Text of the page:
Figure 1. DFM signoff usage
It has become mandatory to apply this tool at each step in the design flow. The results it provides can be used for various purposes. These include DFM-driven placement, the evaluation of auto-fix CAD tools, and the qualification of intellectual property.
The DFM checker is a rule-based tool. It is aimed at reducing the cycle time from design to manufacturing and at increasing the feedback from manufacturing to design (Figure 1).
DFM is based on continuous improvement. It helps designers make engineering choices to maximize the manufacturability of their products. Adhering to DFM guidelines has obvious benefits. Such practices lead to reductions in yield loss during CMP, reductions in device variability, reductions in sensitivity to random particulate defects, and improvements in OPC cycle time. However DFM can extract a cost in terms of chip area and performance.
Figure 2. DFM methodology
The specific requirements of a DFM strategy depend on the end-application for the silicon. For example, products for the automotive market should have very high DFM compliance even if this means that the size of the chip increases. However, products targeted at markets such as cell phones and those for many other types of consumer electronics device typically require designers to aim for the minimum chip area. In all such cases, a method of scoring relevantDFM compliance is required.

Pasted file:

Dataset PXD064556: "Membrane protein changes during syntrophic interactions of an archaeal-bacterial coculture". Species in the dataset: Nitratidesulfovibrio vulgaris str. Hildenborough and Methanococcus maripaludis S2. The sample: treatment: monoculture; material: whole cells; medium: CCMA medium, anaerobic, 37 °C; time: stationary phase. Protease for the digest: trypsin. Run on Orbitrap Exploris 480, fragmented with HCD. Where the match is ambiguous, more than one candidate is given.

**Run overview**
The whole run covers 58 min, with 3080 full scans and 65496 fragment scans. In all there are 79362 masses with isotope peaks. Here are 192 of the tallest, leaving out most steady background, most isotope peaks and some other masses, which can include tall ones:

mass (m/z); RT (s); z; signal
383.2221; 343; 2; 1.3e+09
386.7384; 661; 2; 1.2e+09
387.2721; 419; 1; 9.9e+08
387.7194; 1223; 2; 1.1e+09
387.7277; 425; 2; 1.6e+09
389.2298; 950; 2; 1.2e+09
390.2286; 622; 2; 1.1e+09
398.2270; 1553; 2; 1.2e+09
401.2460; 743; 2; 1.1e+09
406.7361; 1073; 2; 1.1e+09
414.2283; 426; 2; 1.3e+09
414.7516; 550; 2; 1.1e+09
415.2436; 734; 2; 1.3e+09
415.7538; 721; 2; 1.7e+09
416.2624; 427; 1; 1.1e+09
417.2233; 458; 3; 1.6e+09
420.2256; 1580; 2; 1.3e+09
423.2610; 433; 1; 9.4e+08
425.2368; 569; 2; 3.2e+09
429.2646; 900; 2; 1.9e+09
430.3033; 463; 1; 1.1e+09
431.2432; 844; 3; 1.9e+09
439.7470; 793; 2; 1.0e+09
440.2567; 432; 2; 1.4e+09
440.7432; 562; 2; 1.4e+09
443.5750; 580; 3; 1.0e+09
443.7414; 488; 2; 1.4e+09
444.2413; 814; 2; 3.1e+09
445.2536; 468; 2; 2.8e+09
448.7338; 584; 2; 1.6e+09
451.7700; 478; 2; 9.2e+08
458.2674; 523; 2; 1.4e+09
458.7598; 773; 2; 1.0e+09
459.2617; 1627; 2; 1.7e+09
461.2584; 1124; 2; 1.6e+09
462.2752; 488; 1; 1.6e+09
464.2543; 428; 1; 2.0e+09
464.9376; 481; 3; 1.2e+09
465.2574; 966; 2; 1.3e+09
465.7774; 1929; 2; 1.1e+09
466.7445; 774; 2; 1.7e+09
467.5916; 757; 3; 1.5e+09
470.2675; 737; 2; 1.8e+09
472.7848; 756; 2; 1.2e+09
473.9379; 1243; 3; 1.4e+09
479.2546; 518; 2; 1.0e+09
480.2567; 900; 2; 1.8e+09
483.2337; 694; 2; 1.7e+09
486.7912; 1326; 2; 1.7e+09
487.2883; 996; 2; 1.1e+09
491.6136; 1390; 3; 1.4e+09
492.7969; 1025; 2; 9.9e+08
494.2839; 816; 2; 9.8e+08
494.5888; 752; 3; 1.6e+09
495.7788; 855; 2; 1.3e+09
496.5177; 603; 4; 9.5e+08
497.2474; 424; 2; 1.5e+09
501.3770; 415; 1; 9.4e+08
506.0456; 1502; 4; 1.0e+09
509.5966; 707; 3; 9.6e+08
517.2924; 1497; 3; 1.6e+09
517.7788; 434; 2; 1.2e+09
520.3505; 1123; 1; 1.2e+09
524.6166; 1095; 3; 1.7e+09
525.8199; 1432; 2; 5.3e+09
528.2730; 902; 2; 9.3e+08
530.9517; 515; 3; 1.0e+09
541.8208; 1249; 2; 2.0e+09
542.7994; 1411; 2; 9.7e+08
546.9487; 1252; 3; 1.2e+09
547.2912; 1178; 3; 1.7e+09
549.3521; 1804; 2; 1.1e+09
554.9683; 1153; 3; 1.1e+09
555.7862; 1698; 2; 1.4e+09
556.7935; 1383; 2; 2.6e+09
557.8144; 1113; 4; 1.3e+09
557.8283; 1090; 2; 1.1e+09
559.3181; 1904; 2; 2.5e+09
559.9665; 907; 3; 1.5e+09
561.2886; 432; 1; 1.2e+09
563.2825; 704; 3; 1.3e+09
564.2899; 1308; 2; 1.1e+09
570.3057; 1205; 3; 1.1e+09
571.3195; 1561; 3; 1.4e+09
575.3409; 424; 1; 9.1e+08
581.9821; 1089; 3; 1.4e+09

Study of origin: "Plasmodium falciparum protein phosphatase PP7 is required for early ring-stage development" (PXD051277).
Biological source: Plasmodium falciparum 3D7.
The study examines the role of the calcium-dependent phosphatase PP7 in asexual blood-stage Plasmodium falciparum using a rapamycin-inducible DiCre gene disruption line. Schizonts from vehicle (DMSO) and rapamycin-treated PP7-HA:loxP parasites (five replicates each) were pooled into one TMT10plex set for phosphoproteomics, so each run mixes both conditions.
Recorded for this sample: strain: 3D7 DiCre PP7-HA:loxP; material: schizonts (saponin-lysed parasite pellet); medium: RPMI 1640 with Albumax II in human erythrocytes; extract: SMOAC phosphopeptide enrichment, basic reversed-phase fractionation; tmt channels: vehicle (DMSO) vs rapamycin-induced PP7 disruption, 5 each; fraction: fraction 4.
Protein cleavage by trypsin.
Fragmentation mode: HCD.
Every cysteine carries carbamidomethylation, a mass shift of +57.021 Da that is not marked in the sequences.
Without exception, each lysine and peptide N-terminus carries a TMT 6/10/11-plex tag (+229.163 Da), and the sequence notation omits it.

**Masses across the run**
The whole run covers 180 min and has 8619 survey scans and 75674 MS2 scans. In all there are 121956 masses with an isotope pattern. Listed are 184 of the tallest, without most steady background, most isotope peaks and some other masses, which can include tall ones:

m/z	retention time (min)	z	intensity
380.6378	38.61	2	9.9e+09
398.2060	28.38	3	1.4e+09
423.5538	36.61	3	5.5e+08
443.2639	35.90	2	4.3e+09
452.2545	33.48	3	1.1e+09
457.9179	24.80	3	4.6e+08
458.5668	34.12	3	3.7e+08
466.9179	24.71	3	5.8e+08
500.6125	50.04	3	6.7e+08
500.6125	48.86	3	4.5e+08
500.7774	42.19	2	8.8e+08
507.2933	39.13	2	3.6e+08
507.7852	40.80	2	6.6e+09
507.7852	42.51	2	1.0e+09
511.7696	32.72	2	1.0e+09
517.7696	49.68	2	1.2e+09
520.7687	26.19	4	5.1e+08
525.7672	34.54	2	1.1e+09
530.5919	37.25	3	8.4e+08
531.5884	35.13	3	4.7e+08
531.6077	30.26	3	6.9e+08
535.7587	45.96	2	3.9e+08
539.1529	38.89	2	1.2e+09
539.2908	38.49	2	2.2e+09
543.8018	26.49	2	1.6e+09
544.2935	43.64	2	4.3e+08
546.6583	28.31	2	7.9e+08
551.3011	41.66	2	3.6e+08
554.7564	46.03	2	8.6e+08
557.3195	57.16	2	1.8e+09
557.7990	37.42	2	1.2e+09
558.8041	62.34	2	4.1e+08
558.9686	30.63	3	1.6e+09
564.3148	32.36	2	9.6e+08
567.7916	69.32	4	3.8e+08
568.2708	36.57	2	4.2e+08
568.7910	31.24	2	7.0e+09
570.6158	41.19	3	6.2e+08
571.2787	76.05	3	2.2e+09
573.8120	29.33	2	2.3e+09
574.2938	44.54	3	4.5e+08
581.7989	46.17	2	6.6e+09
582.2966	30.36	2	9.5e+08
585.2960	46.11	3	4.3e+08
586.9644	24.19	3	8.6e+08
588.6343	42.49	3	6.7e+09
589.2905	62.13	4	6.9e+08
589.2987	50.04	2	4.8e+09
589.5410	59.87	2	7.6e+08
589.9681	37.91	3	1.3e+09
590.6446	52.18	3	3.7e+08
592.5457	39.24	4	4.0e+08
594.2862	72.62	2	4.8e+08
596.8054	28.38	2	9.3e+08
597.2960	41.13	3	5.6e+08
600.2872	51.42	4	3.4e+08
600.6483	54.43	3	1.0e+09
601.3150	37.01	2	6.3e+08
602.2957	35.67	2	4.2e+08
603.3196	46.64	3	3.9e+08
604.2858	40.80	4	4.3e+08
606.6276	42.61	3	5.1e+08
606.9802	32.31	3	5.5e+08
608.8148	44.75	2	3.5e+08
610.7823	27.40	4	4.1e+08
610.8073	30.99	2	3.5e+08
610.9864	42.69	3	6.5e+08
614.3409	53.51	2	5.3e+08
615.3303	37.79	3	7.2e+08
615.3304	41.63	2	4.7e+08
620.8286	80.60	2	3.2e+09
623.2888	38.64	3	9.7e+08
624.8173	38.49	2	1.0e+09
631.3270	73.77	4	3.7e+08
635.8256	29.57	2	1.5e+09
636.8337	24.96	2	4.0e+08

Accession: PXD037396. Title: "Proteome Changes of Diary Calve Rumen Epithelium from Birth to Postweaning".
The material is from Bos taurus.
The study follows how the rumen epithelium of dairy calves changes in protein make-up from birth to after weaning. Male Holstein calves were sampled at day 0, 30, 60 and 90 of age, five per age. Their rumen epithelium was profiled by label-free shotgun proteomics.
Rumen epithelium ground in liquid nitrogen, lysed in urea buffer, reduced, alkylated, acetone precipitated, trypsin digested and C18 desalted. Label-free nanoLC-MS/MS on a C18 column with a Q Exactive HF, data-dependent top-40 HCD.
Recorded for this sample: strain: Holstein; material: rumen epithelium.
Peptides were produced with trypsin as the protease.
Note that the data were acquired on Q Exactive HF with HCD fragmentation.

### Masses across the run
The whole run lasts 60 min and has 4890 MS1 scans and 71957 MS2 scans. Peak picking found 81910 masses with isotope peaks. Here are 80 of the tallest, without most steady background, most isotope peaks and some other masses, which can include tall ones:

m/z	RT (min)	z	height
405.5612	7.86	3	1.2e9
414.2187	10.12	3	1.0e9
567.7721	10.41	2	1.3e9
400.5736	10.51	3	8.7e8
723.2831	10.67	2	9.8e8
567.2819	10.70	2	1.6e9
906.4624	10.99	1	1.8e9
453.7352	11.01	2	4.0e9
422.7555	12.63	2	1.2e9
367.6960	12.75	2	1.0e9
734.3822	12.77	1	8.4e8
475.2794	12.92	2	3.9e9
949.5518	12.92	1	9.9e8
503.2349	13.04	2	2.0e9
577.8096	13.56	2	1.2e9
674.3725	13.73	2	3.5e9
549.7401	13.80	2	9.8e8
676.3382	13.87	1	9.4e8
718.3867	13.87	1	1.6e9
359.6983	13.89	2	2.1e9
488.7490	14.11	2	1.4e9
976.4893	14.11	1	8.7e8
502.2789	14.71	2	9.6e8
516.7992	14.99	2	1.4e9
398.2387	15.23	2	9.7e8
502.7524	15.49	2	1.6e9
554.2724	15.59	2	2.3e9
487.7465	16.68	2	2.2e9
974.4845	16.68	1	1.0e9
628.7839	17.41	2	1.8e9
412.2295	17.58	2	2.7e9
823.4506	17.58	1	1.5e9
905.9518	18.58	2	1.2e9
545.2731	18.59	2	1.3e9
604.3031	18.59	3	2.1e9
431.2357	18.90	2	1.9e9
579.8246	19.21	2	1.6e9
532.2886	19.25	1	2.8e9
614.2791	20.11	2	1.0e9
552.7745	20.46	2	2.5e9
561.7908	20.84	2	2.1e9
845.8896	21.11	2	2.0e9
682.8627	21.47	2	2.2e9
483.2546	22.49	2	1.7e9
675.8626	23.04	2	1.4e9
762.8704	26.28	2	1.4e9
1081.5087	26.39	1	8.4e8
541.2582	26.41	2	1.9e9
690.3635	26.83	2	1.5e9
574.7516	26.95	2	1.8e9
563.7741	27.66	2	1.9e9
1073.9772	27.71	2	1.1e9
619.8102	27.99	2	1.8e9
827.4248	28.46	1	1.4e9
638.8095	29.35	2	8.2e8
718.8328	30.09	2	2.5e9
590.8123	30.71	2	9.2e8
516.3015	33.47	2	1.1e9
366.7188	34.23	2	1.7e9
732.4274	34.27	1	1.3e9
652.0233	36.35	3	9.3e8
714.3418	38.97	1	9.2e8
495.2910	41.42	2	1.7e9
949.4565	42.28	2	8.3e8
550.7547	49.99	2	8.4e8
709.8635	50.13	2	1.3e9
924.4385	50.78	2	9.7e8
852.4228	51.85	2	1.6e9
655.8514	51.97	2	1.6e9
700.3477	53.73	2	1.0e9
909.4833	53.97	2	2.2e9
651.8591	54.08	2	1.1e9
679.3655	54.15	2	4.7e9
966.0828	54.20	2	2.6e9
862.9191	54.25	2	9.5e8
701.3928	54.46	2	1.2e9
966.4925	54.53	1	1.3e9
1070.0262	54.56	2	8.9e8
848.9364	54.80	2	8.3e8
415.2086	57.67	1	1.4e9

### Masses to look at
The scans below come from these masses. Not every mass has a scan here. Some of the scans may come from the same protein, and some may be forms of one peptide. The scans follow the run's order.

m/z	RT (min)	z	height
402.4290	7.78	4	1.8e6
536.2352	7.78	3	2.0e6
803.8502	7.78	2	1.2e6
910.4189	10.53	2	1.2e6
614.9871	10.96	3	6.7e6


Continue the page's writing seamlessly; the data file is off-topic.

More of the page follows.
Figure 2 depicts the DFM methodology defined by the Crolles2 Alliance. First, manufacturing failure mechanisms are analyzed. Then, a fault catalog is created explaining all the defect mechanisms encountered in available products or test chips. Based on the fault catalog, DFM guidelines and metrics, specification documents are written. These documents, together with improvability guidelines, are then used to develop a DFM checker.
Each DFM guideline refers to a DFM metric. The designer uses the DFM checker to measure the quality of the design and analyze local improvement opportunities, which we term ‘Low Hanging Fruit’ (i.e., DFM violations that can be fixed without requiring large-scale changes to the layout). The designer must respect score thresholds given in the IP compliance document. Fixes can be made by hand, or by using automatic fixes available in CAD tools. These tools are evaluated and benchmarked using the DFM checker. This cycle should lead to a reduction of the frequency and severity of failures.
DFM metrics and guidelines
Figure 3. DFM guidelines and DFM metrics specification documents
Figure 4. Manufacturability